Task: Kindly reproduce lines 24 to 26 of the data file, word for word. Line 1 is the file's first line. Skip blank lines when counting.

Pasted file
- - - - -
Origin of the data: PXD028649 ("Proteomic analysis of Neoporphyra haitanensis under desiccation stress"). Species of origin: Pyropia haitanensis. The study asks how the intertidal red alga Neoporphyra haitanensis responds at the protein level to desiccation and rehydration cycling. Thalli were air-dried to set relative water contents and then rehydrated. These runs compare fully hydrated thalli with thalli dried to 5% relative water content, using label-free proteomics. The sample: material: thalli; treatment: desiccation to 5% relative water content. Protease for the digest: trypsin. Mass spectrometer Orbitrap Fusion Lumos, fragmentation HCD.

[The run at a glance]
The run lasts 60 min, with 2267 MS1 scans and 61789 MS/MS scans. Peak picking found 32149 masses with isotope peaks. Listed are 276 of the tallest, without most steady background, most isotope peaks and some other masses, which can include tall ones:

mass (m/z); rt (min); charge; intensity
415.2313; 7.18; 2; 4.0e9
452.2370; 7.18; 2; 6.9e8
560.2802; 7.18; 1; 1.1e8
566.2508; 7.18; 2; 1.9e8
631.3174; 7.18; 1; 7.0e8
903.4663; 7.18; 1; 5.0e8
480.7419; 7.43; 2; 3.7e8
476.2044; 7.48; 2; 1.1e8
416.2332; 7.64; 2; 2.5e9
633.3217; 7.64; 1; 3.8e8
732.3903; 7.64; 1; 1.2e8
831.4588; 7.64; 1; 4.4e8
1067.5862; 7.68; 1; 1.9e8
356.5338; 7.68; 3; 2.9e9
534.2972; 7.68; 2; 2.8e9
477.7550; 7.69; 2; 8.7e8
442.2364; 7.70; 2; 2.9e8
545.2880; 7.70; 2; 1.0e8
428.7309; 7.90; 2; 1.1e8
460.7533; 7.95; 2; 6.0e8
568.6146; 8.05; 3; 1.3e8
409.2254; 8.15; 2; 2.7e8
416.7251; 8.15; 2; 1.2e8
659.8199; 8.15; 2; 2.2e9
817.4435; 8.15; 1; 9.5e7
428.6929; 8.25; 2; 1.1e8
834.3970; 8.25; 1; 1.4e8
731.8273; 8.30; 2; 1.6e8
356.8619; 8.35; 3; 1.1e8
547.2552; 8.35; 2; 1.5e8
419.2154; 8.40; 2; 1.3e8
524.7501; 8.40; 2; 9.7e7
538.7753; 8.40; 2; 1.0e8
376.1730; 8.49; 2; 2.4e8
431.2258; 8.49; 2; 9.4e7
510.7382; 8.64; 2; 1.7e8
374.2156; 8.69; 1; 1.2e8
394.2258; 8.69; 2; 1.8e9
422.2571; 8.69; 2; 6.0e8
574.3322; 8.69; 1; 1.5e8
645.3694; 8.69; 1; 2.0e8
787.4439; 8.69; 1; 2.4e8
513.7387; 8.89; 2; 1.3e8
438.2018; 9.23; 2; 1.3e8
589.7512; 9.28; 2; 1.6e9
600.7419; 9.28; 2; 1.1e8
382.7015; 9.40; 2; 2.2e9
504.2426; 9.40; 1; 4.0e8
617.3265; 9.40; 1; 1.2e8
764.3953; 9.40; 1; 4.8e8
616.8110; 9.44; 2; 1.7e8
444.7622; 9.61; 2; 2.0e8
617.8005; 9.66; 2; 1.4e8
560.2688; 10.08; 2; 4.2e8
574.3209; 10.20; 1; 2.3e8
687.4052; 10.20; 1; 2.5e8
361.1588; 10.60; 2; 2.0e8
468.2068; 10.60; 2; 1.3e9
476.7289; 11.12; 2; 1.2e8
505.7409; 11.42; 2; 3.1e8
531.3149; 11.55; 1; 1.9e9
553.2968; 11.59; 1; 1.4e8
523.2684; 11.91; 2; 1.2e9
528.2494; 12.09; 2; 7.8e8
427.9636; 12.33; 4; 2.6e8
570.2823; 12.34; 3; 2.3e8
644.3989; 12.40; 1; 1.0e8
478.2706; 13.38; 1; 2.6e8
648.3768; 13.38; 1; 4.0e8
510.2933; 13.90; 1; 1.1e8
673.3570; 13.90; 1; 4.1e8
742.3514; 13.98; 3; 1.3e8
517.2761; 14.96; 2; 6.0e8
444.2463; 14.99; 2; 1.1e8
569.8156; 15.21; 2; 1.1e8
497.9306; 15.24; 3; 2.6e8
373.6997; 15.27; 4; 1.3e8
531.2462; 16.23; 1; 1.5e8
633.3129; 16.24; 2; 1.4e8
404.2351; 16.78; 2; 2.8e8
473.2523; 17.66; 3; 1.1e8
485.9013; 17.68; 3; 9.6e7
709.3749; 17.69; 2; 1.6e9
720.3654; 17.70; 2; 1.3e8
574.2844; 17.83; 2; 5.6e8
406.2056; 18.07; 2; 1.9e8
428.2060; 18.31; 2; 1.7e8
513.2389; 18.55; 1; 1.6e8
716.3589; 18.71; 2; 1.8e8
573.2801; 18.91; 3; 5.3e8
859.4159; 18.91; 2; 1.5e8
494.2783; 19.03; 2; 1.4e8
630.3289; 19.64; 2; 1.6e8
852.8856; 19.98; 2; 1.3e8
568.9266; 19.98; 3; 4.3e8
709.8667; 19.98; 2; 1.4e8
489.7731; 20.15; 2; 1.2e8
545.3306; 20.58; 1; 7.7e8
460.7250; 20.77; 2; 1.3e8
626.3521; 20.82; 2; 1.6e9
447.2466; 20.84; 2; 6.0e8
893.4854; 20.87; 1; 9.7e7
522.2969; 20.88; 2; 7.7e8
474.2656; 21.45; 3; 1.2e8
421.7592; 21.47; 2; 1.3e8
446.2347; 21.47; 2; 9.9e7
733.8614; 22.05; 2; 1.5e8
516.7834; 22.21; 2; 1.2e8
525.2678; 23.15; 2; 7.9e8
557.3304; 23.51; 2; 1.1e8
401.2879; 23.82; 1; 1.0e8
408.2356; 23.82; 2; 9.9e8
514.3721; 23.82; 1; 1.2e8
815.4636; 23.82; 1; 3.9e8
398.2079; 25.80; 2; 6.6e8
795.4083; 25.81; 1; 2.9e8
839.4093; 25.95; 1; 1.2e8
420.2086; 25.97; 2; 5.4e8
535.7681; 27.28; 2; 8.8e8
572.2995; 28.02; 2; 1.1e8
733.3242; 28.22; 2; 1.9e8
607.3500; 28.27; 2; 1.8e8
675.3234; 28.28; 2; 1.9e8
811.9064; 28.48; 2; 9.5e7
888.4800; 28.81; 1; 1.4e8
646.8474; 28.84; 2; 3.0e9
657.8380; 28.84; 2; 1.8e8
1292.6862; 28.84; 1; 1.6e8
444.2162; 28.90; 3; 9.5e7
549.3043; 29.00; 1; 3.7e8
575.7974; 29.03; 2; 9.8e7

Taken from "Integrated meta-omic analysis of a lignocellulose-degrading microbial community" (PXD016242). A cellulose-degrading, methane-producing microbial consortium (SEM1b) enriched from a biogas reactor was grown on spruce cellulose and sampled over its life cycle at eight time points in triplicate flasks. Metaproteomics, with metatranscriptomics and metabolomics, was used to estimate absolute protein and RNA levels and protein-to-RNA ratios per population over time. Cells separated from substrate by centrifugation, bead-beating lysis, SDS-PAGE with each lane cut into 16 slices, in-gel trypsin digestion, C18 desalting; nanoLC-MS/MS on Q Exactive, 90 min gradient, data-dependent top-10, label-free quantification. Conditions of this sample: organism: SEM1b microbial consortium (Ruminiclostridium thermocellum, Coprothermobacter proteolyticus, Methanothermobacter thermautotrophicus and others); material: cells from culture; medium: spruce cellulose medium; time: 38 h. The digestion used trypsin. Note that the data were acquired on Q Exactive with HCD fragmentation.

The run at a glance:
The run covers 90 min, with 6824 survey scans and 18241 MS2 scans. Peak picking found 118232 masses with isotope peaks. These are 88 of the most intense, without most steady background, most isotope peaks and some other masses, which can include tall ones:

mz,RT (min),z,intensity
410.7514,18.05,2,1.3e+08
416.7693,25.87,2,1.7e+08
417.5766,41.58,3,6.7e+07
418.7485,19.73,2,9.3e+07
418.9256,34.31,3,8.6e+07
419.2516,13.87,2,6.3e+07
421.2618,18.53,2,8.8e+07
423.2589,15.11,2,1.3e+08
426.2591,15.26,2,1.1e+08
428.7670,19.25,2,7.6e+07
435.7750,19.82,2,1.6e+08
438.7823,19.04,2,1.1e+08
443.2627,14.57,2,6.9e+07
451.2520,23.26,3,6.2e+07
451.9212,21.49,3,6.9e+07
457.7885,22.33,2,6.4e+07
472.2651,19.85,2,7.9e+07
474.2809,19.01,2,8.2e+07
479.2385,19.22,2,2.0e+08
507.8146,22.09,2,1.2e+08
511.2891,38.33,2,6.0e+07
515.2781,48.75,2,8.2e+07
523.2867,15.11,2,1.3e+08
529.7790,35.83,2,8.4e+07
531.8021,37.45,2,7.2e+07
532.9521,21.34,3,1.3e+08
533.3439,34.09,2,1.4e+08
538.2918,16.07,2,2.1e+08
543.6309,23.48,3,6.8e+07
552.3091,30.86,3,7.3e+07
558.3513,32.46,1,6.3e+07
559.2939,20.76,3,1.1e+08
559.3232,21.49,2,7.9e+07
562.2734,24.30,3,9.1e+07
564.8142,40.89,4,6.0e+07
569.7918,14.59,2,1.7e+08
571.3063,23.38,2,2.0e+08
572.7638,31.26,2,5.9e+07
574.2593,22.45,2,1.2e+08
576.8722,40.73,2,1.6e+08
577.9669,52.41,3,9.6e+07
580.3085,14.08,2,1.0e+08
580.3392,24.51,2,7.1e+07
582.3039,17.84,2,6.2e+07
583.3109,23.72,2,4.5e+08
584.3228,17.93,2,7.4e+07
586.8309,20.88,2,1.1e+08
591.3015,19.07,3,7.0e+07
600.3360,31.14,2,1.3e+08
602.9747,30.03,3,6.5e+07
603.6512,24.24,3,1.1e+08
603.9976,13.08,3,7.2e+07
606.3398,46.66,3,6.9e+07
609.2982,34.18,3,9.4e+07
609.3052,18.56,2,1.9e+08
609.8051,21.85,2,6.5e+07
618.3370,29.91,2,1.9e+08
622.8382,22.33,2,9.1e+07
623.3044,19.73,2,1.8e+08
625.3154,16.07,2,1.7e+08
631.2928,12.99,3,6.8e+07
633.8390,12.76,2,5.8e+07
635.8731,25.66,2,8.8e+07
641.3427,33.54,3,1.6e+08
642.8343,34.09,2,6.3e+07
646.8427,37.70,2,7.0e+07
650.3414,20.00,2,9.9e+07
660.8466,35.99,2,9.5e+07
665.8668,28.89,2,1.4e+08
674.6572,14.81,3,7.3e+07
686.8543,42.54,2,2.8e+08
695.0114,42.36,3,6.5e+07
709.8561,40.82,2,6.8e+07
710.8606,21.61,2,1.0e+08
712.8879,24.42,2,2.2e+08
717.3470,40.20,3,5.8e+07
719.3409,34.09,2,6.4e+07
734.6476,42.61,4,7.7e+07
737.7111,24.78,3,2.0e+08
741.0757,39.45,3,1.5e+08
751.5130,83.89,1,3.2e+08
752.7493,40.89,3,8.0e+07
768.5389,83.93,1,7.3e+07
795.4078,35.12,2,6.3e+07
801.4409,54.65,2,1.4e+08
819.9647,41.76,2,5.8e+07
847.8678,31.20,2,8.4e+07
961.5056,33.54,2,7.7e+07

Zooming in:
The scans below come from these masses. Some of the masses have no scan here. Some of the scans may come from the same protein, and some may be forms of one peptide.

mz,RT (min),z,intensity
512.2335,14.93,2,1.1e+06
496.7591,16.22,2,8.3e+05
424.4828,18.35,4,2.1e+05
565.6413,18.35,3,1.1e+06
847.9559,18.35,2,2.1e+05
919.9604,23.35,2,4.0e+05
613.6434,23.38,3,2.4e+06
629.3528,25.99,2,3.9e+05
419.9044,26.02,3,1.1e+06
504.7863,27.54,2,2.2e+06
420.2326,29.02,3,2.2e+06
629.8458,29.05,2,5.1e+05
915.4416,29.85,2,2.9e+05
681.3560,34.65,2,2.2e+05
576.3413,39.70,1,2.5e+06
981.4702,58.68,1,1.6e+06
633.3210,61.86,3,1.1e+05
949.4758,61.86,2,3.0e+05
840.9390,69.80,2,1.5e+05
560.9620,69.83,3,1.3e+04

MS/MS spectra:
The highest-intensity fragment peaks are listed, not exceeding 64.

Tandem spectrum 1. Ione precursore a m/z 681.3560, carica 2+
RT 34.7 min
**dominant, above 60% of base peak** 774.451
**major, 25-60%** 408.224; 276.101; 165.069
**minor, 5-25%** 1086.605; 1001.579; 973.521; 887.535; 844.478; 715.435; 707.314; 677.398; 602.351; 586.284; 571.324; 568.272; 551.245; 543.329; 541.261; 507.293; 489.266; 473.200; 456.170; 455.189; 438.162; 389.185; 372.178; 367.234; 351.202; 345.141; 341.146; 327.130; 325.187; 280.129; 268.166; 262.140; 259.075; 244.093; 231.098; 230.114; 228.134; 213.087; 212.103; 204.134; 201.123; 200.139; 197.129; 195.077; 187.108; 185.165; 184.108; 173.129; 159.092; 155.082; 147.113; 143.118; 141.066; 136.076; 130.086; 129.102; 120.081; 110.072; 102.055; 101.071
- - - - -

460.7533; 7.95; 2; 6.0e8
568.6146; 8.05; 3; 1.3e8
409.2254; 8.15; 2; 2.7e8